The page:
JM:  How have you seen the expectations of users shift in the last few years? What do they want to get from solutions they've been unable to get in the past?

DG: The expectations are different now. They are more in line with the experience people get on the Internet. You can’t have menu structures and click paths that lead to dead ends and frustration. Applications should reward curiosity with clicks…you shouldn’t be penalized for your curiosity by arriving at a dead end. People want analysis at the speed of thought. If I want to search on LinkedIn or Amazon, I type in the search box, and things happen right in front of me. People are expecting that. Structure-less navigation is key. Applications of the past are still too structured. You should be able to move around without being cornered. This expectation is forcing vendors to re-think the user experience of applications they build.

JM:  What synergies do you see between Workday and Tidemark? How does a joint approach benefit a customer?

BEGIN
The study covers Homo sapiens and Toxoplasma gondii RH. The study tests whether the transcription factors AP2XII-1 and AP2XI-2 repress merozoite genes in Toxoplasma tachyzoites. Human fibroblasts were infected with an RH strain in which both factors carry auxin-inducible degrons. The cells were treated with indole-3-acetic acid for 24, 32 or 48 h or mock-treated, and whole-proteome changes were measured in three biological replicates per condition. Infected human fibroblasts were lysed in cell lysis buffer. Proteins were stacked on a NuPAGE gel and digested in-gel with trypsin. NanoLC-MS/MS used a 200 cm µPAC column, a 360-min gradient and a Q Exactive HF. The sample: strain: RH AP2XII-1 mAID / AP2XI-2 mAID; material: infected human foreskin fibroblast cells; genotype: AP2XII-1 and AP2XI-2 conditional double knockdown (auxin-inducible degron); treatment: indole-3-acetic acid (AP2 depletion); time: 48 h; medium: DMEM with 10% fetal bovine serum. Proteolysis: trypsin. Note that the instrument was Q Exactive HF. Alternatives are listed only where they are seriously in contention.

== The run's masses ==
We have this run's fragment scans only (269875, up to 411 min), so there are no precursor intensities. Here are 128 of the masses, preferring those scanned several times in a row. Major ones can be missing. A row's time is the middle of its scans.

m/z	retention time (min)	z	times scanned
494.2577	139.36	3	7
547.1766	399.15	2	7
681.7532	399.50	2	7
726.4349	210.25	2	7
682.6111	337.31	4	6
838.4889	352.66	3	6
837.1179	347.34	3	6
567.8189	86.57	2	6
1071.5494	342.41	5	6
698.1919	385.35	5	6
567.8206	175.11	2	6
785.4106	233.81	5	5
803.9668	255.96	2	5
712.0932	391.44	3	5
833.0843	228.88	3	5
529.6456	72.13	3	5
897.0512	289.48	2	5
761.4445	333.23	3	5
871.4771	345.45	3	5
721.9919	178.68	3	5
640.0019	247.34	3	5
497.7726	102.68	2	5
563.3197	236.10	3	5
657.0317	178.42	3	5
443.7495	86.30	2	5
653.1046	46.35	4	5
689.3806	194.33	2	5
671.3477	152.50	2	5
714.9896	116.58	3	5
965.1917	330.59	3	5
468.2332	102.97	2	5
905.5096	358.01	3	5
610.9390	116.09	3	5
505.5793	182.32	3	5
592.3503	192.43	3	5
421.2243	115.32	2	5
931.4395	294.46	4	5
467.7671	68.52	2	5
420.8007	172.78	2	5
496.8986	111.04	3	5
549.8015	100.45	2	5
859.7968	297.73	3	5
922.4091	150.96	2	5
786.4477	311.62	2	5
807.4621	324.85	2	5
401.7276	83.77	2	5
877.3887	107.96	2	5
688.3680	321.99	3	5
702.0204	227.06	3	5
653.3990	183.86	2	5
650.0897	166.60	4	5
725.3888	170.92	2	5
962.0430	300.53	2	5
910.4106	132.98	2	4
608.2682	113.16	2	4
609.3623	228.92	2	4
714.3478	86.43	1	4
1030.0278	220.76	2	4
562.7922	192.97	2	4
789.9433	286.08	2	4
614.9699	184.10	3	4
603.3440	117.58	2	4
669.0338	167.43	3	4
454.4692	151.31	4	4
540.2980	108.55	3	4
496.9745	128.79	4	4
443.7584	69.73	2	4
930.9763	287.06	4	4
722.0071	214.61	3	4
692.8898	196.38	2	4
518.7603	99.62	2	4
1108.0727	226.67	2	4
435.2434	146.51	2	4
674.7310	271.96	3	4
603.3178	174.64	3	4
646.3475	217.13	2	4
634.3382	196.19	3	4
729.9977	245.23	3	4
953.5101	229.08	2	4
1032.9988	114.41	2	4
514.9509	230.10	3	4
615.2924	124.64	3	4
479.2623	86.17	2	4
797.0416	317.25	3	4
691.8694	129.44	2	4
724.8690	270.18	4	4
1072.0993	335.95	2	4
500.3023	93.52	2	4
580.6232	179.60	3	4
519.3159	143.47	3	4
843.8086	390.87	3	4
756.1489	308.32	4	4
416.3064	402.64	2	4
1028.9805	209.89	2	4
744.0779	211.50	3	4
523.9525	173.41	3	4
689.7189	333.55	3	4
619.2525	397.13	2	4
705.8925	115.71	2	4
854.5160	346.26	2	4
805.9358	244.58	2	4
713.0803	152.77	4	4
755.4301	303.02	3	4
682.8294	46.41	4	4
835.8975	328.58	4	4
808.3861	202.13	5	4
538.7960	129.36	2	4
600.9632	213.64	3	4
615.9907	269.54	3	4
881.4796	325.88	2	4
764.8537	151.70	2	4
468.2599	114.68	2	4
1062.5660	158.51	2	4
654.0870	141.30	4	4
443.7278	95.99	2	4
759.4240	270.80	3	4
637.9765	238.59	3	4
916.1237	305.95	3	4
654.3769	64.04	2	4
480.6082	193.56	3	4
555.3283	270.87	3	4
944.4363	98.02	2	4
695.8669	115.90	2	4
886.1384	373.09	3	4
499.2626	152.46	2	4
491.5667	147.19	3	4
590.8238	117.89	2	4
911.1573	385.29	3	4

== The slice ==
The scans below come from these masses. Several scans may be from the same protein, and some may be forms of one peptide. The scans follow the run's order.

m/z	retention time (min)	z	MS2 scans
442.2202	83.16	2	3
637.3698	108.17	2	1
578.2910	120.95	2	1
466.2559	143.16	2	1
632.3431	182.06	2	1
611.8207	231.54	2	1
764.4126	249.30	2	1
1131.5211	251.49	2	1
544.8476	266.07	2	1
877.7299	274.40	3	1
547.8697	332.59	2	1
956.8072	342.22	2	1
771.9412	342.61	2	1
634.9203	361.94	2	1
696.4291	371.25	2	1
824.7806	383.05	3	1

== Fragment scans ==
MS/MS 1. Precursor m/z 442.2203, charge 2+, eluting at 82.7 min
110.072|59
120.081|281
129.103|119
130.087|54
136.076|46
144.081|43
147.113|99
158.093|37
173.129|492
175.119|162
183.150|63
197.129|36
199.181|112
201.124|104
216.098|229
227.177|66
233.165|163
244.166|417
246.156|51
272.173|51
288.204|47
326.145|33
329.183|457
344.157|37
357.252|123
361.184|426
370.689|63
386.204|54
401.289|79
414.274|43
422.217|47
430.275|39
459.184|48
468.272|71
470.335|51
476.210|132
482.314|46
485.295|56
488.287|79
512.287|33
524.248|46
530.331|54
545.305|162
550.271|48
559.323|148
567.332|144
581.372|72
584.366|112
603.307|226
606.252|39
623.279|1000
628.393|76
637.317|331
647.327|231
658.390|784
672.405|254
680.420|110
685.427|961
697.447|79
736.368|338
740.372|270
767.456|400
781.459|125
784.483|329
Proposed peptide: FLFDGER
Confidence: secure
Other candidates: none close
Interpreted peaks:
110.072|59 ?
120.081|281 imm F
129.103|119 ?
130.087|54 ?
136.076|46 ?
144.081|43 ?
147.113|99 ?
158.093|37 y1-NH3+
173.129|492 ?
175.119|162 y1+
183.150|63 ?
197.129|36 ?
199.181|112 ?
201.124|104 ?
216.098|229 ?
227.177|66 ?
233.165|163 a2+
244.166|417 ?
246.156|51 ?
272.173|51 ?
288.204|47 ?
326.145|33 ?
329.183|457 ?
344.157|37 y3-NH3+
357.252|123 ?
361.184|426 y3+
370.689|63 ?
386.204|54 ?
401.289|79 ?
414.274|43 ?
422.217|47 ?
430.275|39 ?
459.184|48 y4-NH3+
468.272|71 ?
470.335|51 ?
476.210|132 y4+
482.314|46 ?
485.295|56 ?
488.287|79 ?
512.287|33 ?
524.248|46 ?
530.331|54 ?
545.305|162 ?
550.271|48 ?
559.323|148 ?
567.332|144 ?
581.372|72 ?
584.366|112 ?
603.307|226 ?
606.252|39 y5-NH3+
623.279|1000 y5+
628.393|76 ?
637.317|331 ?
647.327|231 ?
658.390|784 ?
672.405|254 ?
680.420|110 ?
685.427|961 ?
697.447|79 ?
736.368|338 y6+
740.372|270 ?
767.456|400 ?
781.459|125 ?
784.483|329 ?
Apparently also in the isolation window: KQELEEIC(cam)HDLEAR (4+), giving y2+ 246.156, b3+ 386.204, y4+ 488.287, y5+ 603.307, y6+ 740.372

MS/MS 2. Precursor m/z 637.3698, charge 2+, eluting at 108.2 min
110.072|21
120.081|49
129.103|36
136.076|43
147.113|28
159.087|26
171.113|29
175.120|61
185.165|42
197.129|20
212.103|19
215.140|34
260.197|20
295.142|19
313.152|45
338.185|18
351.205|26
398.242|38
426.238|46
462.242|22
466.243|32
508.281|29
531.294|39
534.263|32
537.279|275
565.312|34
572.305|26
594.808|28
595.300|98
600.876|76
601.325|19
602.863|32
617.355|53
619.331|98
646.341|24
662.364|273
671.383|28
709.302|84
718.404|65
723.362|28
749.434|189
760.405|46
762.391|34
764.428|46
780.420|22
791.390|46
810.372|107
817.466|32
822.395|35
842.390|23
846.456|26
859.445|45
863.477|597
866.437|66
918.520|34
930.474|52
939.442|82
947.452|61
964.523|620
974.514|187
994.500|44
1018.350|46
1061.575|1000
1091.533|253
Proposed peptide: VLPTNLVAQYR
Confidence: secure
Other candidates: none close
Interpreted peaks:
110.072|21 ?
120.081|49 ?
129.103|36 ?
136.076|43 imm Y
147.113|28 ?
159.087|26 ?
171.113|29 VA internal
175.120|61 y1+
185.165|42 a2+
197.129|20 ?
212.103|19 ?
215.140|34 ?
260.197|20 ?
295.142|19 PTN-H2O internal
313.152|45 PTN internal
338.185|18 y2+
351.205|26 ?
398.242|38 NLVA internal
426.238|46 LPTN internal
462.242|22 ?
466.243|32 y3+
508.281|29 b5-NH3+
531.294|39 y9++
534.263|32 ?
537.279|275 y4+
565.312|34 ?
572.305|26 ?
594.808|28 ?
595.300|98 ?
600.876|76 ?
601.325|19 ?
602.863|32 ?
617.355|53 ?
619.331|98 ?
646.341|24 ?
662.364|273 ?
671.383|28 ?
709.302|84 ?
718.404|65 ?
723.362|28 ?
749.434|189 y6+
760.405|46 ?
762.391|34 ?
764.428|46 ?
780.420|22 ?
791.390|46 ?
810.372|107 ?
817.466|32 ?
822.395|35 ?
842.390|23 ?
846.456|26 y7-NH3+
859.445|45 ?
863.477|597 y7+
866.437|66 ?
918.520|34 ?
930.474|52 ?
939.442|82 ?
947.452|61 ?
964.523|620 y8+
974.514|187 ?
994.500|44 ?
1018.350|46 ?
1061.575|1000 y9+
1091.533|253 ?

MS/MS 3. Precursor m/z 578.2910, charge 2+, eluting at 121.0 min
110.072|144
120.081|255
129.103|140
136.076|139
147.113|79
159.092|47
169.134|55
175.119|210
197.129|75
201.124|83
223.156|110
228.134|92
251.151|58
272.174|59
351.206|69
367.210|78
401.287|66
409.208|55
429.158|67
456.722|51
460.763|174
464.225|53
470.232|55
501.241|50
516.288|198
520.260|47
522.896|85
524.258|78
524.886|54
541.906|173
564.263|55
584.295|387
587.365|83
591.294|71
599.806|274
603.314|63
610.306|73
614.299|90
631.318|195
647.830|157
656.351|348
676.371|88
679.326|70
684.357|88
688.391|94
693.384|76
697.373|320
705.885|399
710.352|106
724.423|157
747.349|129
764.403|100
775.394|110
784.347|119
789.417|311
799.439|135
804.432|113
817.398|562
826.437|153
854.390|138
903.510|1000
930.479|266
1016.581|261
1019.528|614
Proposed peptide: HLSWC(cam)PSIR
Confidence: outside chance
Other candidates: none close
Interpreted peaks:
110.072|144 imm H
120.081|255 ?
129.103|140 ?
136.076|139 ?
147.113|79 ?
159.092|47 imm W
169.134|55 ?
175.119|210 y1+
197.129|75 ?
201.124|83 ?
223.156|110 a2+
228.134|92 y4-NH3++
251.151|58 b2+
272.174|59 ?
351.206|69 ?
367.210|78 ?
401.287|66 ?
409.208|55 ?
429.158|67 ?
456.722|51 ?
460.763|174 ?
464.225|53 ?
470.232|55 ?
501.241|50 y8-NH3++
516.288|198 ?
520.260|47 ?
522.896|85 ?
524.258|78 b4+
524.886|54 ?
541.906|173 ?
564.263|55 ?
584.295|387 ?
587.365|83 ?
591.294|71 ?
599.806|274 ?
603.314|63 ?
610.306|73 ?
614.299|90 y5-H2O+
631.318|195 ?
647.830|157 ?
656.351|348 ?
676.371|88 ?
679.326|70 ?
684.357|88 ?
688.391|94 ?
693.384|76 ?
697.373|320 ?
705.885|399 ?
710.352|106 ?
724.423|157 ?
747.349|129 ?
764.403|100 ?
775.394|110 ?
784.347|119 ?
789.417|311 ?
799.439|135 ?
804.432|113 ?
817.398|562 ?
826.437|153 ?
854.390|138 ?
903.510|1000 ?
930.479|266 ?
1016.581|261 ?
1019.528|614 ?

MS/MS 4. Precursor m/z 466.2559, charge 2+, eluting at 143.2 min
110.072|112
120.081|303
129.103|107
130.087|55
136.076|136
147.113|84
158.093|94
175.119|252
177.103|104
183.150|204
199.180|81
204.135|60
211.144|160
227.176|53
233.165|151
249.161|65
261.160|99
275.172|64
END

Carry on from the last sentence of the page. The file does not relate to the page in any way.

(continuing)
DG: Huge synergies. Workday is focused on core ERP: HCM, Payroll, and Financials. As far as Budgets/Budgeting – we will focus on the noun and let Tidemark focus on the verb. We look for budgeting (the process) to be done with Tidemark, and once finalized, the budget gets pushed back to Workday. Budgeting requires a different design construct than what we need for core ERP. Bi-directional integration with Tidemark (on our roadmap) is the key to drive value to our customers. Seamless integration between the budget process and results being visible in Workday.

JM:  How do you find (or make) time to have fun outside of work and what's on the agenda for vacation this summer?

DG: I am committed to time off the job. I’m a big proponent of people taking vacation, and I lead by example in that regard. People are amazed that when I say I’m going on vacation and won’t be checking in - I really don’t check in. The key is to get disconnected. To do this, you have to put faith in the people that are your backups. In your out of office, whoever you list as your backup, you have to trust they’re going to take care of whatever comes up. If you don’t, you’ve got the wrong people. My family typically goes to national parks or other places where cell phones don’t work or will break because they got dropped in the lake while trying to pull in a fish. We go places where the kids can’t recharge their electronics, so they don’t bring them. We like to vacation with the basics – where we can disconnect from external influences and reconnect as a family. This summer, we’re going camping in northern Minnesota and doing a lot fishing.